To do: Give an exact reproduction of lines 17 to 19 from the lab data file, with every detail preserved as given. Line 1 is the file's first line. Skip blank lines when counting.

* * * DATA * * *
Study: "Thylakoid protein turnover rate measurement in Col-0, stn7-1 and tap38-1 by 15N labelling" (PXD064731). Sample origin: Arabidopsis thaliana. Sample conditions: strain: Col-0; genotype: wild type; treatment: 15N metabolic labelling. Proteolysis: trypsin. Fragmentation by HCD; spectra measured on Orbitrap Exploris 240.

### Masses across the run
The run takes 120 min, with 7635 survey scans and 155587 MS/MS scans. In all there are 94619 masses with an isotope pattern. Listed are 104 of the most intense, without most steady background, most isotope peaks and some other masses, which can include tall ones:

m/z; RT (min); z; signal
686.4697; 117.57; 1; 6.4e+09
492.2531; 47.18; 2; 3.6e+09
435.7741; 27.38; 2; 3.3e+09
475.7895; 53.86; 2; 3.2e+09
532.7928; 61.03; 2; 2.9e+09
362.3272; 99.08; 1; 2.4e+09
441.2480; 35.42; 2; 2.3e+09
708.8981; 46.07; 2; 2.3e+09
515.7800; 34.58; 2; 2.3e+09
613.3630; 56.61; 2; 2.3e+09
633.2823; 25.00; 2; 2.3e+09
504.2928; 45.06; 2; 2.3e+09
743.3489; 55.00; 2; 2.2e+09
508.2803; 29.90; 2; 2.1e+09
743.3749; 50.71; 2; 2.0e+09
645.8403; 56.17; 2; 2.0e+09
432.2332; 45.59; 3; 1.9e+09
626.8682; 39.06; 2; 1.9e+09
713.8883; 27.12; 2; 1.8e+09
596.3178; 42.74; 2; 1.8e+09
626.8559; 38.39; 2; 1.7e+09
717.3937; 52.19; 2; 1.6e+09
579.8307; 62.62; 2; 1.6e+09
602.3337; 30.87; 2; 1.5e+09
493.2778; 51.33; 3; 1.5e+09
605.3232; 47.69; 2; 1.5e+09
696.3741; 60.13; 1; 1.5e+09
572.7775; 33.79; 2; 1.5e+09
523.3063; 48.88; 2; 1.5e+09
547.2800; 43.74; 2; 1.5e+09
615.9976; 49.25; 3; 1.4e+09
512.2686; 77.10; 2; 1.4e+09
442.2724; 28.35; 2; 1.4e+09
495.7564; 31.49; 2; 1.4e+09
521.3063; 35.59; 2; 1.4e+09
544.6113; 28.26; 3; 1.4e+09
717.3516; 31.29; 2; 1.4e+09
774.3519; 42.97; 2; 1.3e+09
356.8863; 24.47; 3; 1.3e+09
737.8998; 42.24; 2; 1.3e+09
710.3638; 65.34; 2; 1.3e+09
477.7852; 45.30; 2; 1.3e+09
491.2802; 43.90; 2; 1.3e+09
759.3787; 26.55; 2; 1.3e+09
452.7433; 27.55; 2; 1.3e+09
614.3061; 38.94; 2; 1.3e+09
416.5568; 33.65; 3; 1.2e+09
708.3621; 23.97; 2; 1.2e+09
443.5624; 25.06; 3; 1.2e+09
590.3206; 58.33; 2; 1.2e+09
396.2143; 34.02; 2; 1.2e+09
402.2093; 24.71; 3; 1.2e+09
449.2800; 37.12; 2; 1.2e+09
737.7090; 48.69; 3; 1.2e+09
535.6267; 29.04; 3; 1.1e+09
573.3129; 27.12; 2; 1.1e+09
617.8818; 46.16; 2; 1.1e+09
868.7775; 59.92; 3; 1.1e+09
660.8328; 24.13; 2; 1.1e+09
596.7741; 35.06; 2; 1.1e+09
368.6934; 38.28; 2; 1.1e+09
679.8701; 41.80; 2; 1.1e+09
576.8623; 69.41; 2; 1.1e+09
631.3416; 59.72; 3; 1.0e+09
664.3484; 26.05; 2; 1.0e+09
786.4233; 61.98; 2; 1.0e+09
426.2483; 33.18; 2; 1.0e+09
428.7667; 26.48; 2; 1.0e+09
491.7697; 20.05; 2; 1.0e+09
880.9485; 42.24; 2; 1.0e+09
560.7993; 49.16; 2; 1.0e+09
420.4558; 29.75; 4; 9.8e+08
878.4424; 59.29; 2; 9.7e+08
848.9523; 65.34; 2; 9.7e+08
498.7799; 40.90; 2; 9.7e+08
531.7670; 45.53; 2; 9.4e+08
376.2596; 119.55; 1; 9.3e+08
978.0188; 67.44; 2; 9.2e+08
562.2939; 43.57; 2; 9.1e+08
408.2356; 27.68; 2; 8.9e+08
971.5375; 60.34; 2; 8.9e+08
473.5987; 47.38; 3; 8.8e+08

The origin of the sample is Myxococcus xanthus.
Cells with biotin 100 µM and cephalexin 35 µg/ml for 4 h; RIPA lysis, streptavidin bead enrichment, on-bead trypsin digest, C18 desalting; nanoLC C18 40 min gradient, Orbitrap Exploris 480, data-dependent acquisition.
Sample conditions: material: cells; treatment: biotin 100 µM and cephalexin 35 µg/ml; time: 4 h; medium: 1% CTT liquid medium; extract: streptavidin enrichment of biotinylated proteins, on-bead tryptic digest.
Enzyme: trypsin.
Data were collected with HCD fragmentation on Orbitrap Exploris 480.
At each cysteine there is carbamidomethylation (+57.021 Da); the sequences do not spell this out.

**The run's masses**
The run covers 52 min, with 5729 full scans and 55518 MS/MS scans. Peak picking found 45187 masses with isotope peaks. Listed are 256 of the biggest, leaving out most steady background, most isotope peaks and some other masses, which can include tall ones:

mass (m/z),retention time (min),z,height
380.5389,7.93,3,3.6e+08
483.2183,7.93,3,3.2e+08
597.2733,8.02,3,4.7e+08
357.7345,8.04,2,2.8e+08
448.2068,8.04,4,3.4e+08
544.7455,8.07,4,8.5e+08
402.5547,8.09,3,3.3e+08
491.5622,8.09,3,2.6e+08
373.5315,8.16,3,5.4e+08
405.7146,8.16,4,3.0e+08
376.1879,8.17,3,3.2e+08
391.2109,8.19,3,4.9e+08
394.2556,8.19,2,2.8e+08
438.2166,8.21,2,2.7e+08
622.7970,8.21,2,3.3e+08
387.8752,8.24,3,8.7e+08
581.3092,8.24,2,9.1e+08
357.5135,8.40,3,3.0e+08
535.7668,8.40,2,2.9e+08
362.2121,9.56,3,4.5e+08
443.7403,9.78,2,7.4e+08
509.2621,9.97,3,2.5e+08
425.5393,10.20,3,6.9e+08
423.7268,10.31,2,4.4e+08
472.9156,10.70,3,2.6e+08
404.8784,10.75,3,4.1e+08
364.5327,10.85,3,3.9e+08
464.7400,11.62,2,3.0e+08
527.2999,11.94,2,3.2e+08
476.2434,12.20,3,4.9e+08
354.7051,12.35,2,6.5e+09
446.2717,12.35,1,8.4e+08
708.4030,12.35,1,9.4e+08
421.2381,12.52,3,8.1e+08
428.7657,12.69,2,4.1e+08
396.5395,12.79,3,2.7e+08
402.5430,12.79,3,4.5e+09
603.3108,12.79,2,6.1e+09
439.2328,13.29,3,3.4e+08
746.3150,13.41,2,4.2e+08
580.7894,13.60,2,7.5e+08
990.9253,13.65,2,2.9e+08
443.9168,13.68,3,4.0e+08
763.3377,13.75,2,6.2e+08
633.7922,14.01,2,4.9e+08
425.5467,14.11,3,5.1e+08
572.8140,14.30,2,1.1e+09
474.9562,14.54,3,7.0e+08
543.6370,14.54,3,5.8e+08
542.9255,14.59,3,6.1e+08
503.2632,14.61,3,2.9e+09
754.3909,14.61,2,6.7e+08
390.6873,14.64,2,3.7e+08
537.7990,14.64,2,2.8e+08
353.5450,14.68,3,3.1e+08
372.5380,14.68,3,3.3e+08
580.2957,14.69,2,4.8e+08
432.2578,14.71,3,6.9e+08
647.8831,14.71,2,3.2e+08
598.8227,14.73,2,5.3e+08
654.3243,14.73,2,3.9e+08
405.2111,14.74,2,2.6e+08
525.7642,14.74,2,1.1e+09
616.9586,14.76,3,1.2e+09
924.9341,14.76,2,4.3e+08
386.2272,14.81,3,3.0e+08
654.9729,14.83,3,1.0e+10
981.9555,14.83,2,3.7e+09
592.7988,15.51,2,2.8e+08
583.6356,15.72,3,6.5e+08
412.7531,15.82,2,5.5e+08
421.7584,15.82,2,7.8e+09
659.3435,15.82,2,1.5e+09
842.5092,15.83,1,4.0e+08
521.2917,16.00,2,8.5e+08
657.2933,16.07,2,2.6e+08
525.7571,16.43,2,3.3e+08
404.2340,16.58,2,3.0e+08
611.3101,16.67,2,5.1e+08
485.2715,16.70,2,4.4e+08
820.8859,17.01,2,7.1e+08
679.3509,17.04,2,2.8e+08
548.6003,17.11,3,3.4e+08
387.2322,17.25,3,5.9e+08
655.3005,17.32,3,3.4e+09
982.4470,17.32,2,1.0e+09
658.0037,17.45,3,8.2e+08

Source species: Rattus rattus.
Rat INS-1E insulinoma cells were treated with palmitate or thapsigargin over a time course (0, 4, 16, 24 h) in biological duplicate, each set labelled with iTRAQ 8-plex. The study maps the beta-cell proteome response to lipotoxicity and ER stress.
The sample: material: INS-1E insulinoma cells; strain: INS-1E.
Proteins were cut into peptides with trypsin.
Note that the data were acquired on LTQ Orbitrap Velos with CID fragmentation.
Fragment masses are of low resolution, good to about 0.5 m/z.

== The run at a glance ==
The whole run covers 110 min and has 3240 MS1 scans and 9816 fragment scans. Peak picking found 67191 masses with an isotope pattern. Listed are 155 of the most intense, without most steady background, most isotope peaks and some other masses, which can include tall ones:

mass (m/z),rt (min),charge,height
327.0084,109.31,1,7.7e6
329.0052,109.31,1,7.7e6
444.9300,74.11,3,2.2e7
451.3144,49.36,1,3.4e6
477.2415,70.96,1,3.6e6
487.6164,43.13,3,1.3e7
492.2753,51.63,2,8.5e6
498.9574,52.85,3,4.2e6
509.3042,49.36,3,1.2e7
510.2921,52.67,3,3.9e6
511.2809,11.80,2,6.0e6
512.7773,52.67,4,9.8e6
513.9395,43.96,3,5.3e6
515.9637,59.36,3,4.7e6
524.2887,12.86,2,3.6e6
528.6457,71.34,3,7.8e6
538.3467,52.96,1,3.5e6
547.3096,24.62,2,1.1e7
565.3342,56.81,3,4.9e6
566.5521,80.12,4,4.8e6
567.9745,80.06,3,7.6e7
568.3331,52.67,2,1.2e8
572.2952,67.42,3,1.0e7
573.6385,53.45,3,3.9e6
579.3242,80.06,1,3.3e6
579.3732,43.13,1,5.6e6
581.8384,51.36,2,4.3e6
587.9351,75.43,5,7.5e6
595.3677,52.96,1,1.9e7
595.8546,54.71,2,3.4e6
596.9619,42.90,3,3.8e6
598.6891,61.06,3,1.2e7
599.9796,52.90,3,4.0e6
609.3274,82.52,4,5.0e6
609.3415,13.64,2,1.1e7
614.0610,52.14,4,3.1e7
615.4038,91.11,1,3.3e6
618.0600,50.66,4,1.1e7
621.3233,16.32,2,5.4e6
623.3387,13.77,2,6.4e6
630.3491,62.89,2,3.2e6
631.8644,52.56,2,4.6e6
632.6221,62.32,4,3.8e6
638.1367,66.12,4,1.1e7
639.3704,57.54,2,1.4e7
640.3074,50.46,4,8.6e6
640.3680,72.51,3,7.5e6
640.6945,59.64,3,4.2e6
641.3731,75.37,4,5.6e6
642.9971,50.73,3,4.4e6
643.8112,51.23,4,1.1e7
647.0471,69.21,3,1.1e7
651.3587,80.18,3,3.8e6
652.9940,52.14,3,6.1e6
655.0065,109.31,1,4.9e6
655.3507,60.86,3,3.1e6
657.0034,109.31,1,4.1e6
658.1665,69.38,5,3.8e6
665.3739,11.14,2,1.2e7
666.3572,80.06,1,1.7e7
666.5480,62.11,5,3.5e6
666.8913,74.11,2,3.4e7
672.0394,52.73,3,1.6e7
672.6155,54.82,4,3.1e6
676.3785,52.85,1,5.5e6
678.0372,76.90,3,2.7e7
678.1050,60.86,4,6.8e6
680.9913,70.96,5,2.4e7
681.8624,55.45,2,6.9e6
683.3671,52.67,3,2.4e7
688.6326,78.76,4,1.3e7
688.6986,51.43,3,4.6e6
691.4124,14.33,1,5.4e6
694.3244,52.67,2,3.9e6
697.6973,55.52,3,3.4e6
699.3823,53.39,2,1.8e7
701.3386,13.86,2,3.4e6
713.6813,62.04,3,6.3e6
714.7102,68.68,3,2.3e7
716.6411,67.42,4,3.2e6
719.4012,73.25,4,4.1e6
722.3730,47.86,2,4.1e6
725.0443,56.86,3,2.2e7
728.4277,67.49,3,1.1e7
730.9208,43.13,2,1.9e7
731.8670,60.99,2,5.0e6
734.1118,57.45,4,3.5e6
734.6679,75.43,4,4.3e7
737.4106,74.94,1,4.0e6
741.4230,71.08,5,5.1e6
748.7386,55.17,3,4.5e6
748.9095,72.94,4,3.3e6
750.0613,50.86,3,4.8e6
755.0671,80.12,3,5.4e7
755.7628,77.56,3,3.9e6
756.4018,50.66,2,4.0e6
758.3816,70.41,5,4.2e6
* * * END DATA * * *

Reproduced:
743.3489; 55.00; 2; 2.2e+09
508.2803; 29.90; 2; 2.1e+09
743.3749; 50.71; 2; 2.0e+09